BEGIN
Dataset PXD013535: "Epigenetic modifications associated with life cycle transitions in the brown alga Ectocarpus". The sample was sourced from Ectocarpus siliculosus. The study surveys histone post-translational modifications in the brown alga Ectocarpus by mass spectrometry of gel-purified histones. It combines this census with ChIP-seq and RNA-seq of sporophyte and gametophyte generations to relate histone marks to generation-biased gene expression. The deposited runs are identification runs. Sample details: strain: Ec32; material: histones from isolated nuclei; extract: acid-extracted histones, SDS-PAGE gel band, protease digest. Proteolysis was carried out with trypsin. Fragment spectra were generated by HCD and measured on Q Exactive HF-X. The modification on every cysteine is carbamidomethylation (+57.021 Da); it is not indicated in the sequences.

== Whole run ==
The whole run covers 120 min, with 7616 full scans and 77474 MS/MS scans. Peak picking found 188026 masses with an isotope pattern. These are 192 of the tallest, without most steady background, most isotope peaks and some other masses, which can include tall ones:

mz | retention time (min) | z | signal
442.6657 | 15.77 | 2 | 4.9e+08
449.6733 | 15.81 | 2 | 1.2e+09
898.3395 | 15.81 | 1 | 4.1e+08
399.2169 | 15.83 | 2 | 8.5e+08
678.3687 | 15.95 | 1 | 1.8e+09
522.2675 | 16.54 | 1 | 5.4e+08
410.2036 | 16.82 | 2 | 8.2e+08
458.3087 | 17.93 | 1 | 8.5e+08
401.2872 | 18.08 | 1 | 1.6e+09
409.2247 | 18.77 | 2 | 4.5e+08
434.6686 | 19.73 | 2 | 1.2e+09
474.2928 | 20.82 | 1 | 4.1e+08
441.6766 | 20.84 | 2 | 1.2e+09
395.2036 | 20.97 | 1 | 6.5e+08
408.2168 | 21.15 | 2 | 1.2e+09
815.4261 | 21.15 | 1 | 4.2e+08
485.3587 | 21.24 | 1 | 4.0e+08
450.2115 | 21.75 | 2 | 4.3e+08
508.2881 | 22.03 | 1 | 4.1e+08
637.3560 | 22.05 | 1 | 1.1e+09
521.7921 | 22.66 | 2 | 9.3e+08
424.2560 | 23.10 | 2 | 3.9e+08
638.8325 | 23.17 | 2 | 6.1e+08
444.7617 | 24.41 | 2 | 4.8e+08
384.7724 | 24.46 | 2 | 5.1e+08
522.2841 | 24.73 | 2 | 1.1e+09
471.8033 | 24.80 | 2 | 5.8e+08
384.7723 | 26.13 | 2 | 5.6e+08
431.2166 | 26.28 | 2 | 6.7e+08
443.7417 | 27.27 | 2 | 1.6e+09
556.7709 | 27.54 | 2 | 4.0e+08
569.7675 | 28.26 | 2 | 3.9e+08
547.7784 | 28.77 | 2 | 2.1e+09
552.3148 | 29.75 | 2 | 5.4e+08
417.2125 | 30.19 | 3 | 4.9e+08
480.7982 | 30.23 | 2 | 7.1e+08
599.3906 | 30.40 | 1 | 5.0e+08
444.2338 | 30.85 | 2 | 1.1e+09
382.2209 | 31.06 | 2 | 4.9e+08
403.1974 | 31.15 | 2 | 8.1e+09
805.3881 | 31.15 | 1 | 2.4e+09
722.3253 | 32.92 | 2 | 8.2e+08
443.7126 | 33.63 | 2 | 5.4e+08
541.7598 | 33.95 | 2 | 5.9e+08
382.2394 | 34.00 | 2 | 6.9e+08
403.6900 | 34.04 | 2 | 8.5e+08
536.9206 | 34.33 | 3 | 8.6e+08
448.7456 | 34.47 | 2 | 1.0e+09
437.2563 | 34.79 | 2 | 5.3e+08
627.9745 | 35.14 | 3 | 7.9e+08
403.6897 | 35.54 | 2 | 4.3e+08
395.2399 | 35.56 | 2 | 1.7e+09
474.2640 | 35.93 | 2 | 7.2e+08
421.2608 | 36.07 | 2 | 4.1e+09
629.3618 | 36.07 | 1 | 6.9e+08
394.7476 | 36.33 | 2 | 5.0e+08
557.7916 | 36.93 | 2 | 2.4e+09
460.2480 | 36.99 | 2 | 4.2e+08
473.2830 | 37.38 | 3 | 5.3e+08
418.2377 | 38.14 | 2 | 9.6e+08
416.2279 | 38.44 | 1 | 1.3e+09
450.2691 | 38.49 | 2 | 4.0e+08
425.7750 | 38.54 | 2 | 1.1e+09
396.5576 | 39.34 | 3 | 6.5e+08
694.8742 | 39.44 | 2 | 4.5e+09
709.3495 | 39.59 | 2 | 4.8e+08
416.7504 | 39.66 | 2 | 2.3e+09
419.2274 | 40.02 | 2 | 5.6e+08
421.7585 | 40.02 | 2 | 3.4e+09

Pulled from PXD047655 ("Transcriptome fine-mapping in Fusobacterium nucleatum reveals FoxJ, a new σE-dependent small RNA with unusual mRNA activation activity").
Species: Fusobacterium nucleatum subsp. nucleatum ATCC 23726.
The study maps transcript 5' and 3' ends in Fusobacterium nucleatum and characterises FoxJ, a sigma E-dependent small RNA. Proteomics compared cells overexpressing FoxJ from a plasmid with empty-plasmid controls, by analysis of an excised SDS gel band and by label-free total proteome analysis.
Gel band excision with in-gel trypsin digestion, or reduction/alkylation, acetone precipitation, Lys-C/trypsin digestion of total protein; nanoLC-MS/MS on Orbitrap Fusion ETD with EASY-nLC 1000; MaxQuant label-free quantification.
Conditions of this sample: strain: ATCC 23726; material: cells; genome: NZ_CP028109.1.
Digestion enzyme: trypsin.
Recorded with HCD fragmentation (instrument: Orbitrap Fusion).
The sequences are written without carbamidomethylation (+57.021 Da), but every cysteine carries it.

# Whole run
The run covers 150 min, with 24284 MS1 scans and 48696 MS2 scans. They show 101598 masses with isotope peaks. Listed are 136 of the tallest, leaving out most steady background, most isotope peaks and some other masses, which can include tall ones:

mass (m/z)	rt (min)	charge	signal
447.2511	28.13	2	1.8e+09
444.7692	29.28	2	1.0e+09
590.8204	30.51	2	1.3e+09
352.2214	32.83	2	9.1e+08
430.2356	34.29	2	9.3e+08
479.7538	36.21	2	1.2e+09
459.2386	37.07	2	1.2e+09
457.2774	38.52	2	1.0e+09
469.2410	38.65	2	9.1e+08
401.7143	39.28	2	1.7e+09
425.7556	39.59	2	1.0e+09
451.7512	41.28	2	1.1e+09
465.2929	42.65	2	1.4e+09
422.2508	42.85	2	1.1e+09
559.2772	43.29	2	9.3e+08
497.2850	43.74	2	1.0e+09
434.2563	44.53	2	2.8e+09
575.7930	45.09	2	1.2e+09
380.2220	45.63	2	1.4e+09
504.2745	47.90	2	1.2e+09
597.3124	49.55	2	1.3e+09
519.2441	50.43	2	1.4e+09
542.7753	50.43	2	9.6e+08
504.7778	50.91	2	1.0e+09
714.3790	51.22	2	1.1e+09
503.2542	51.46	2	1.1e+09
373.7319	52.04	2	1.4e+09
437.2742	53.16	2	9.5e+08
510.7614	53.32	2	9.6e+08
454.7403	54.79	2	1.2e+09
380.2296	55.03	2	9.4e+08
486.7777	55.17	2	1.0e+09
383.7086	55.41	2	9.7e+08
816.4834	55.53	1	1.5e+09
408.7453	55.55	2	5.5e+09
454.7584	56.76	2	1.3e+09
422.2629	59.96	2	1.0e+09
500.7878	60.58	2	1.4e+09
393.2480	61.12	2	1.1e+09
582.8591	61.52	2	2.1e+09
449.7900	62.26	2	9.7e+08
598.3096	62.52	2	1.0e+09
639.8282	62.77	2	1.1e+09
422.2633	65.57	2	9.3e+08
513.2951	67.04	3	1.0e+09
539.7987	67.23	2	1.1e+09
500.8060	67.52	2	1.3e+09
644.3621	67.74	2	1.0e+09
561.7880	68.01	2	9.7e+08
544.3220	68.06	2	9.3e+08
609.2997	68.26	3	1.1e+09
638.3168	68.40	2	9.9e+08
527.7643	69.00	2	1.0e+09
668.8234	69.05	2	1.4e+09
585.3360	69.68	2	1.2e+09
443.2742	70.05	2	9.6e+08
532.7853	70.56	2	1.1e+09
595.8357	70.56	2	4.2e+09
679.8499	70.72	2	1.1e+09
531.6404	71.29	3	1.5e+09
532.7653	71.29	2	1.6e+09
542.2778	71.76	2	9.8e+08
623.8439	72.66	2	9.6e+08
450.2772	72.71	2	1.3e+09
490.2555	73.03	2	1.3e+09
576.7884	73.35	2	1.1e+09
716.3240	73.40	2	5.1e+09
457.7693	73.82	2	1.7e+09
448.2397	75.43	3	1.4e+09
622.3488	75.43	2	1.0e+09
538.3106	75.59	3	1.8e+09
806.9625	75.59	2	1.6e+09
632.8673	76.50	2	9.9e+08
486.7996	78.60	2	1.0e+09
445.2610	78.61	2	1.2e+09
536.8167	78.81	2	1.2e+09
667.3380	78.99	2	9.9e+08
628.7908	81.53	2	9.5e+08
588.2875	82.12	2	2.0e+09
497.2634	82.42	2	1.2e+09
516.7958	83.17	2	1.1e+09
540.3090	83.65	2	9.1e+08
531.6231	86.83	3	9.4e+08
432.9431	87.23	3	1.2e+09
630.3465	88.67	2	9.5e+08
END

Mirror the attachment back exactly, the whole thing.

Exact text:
Dataset PXD013535: "Epigenetic modifications associated with life cycle transitions in the brown alga Ectocarpus". The sample was sourced from Ectocarpus siliculosus. The study surveys histone post-translational modifications in the brown alga Ectocarpus by mass spectrometry of gel-purified histones. It combines this census with ChIP-seq and RNA-seq of sporophyte and gametophyte generations to relate histone marks to generation-biased gene expression. The deposited runs are identification runs. Sample details: strain: Ec32; material: histones from isolated nuclei; extract: acid-extracted histones, SDS-PAGE gel band, protease digest. Proteolysis was carried out with trypsin. Fragment spectra were generated by HCD and measured on Q Exactive HF-X. The modification on every cysteine is carbamidomethylation (+57.021 Da); it is not indicated in the sequences.

== Whole run ==
The whole run covers 120 min, with 7616 full scans and 77474 MS/MS scans. Peak picking found 188026 masses with an isotope pattern. These are 192 of the tallest, without most steady background, most isotope peaks and some other masses, which can include tall ones:

mz | retention time (min) | z | signal
442.6657 | 15.77 | 2 | 4.9e+08
449.6733 | 15.81 | 2 | 1.2e+09
898.3395 | 15.81 | 1 | 4.1e+08
399.2169 | 15.83 | 2 | 8.5e+08
678.3687 | 15.95 | 1 | 1.8e+09
522.2675 | 16.54 | 1 | 5.4e+08
410.2036 | 16.82 | 2 | 8.2e+08
458.3087 | 17.93 | 1 | 8.5e+08
401.2872 | 18.08 | 1 | 1.6e+09
409.2247 | 18.77 | 2 | 4.5e+08
434.6686 | 19.73 | 2 | 1.2e+09
474.2928 | 20.82 | 1 | 4.1e+08
441.6766 | 20.84 | 2 | 1.2e+09
395.2036 | 20.97 | 1 | 6.5e+08
408.2168 | 21.15 | 2 | 1.2e+09
815.4261 | 21.15 | 1 | 4.2e+08
485.3587 | 21.24 | 1 | 4.0e+08
450.2115 | 21.75 | 2 | 4.3e+08
508.2881 | 22.03 | 1 | 4.1e+08
637.3560 | 22.05 | 1 | 1.1e+09
521.7921 | 22.66 | 2 | 9.3e+08
424.2560 | 23.10 | 2 | 3.9e+08
638.8325 | 23.17 | 2 | 6.1e+08
444.7617 | 24.41 | 2 | 4.8e+08
384.7724 | 24.46 | 2 | 5.1e+08
522.2841 | 24.73 | 2 | 1.1e+09
471.8033 | 24.80 | 2 | 5.8e+08
384.7723 | 26.13 | 2 | 5.6e+08
431.2166 | 26.28 | 2 | 6.7e+08
443.7417 | 27.27 | 2 | 1.6e+09
556.7709 | 27.54 | 2 | 4.0e+08
569.7675 | 28.26 | 2 | 3.9e+08
547.7784 | 28.77 | 2 | 2.1e+09
552.3148 | 29.75 | 2 | 5.4e+08
417.2125 | 30.19 | 3 | 4.9e+08
480.7982 | 30.23 | 2 | 7.1e+08
599.3906 | 30.40 | 1 | 5.0e+08
444.2338 | 30.85 | 2 | 1.1e+09
382.2209 | 31.06 | 2 | 4.9e+08
403.1974 | 31.15 | 2 | 8.1e+09
805.3881 | 31.15 | 1 | 2.4e+09
722.3253 | 32.92 | 2 | 8.2e+08
443.7126 | 33.63 | 2 | 5.4e+08
541.7598 | 33.95 | 2 | 5.9e+08
382.2394 | 34.00 | 2 | 6.9e+08
403.6900 | 34.04 | 2 | 8.5e+08
536.9206 | 34.33 | 3 | 8.6e+08
448.7456 | 34.47 | 2 | 1.0e+09
437.2563 | 34.79 | 2 | 5.3e+08
627.9745 | 35.14 | 3 | 7.9e+08
403.6897 | 35.54 | 2 | 4.3e+08
395.2399 | 35.56 | 2 | 1.7e+09
474.2640 | 35.93 | 2 | 7.2e+08
421.2608 | 36.07 | 2 | 4.1e+09
629.3618 | 36.07 | 1 | 6.9e+08
394.7476 | 36.33 | 2 | 5.0e+08
557.7916 | 36.93 | 2 | 2.4e+09
460.2480 | 36.99 | 2 | 4.2e+08
473.2830 | 37.38 | 3 | 5.3e+08
418.2377 | 38.14 | 2 | 9.6e+08
416.2279 | 38.44 | 1 | 1.3e+09
450.2691 | 38.49 | 2 | 4.0e+08
425.7750 | 38.54 | 2 | 1.1e+09
396.5576 | 39.34 | 3 | 6.5e+08
694.8742 | 39.44 | 2 | 4.5e+09
709.3495 | 39.59 | 2 | 4.8e+08
416.7504 | 39.66 | 2 | 2.3e+09
419.2274 | 40.02 | 2 | 5.6e+08
421.7585 | 40.02 | 2 | 3.4e+09

Pulled from PXD047655 ("Transcriptome fine-mapping in Fusobacterium nucleatum reveals FoxJ, a new σE-dependent small RNA with unusual mRNA activation activity").
Species: Fusobacterium nucleatum subsp. nucleatum ATCC 23726.
The study maps transcript 5' and 3' ends in Fusobacterium nucleatum and characterises FoxJ, a sigma E-dependent small RNA. Proteomics compared cells overexpressing FoxJ from a plasmid with empty-plasmid controls, by analysis of an excised SDS gel band and by label-free total proteome analysis.
Gel band excision with in-gel trypsin digestion, or reduction/alkylation, acetone precipitation, Lys-C/trypsin digestion of total protein; nanoLC-MS/MS on Orbitrap Fusion ETD with EASY-nLC 1000; MaxQuant label-free quantification.
Conditions of this sample: strain: ATCC 23726; material: cells; genome: NZ_CP028109.1.
Digestion enzyme: trypsin.
Recorded with HCD fragmentation (instrument: Orbitrap Fusion).
The sequences are written without carbamidomethylation (+57.021 Da), but every cysteine carries it.

# Whole run
The run covers 150 min, with 24284 MS1 scans and 48696 MS2 scans. They show 101598 masses with isotope peaks. Listed are 136 of the tallest, leaving out most steady background, most isotope peaks and some other masses, which can include tall ones:

mass (m/z)	rt (min)	charge	signal
447.2511	28.13	2	1.8e+09
444.7692	29.28	2	1.0e+09
590.8204	30.51	2	1.3e+09
352.2214	32.83	2	9.1e+08
430.2356	34.29	2	9.3e+08
479.7538	36.21	2	1.2e+09
459.2386	37.07	2	1.2e+09
457.2774	38.52	2	1.0e+09
469.2410	38.65	2	9.1e+08
401.7143	39.28	2	1.7e+09
425.7556	39.59	2	1.0e+09
451.7512	41.28	2	1.1e+09
465.2929	42.65	2	1.4e+09
422.2508	42.85	2	1.1e+09
559.2772	43.29	2	9.3e+08
497.2850	43.74	2	1.0e+09
434.2563	44.53	2	2.8e+09
575.7930	45.09	2	1.2e+09
380.2220	45.63	2	1.4e+09
504.2745	47.90	2	1.2e+09
597.3124	49.55	2	1.3e+09
519.2441	50.43	2	1.4e+09
542.7753	50.43	2	9.6e+08
504.7778	50.91	2	1.0e+09
714.3790	51.22	2	1.1e+09
503.2542	51.46	2	1.1e+09
373.7319	52.04	2	1.4e+09
437.2742	53.16	2	9.5e+08
510.7614	53.32	2	9.6e+08
454.7403	54.79	2	1.2e+09
380.2296	55.03	2	9.4e+08
486.7777	55.17	2	1.0e+09
383.7086	55.41	2	9.7e+08
816.4834	55.53	1	1.5e+09
408.7453	55.55	2	5.5e+09
454.7584	56.76	2	1.3e+09
422.2629	59.96	2	1.0e+09
500.7878	60.58	2	1.4e+09
393.2480	61.12	2	1.1e+09
582.8591	61.52	2	2.1e+09
449.7900	62.26	2	9.7e+08
598.3096	62.52	2	1.0e+09
639.8282	62.77	2	1.1e+09
422.2633	65.57	2	9.3e+08
513.2951	67.04	3	1.0e+09
539.7987	67.23	2	1.1e+09
500.8060	67.52	2	1.3e+09
644.3621	67.74	2	1.0e+09
561.7880	68.01	2	9.7e+08
544.3220	68.06	2	9.3e+08
609.2997	68.26	3	1.1e+09
638.3168	68.40	2	9.9e+08
527.7643	69.00	2	1.0e+09
668.8234	69.05	2	1.4e+09
585.3360	69.68	2	1.2e+09
443.2742	70.05	2	9.6e+08
532.7853	70.56	2	1.1e+09
595.8357	70.56	2	4.2e+09
679.8499	70.72	2	1.1e+09
531.6404	71.29	3	1.5e+09
532.7653	71.29	2	1.6e+09
542.2778	71.76	2	9.8e+08
623.8439	72.66	2	9.6e+08
450.2772	72.71	2	1.3e+09
490.2555	73.03	2	1.3e+09
576.7884	73.35	2	1.1e+09
716.3240	73.40	2	5.1e+09
457.7693	73.82	2	1.7e+09
448.2397	75.43	3	1.4e+09
622.3488	75.43	2	1.0e+09
538.3106	75.59	3	1.8e+09
806.9625	75.59	2	1.6e+09
632.8673	76.50	2	9.9e+08
486.7996	78.60	2	1.0e+09
445.2610	78.61	2	1.2e+09
536.8167	78.81	2	1.2e+09
667.3380	78.99	2	9.9e+08
628.7908	81.53	2	9.5e+08
588.2875	82.12	2	2.0e+09
497.2634	82.42	2	1.2e+09
516.7958	83.17	2	1.1e+09
540.3090	83.65	2	9.1e+08
531.6231	86.83	3	9.4e+08
432.9431	87.23	3	1.2e+09
630.3465	88.67	2	9.5e+08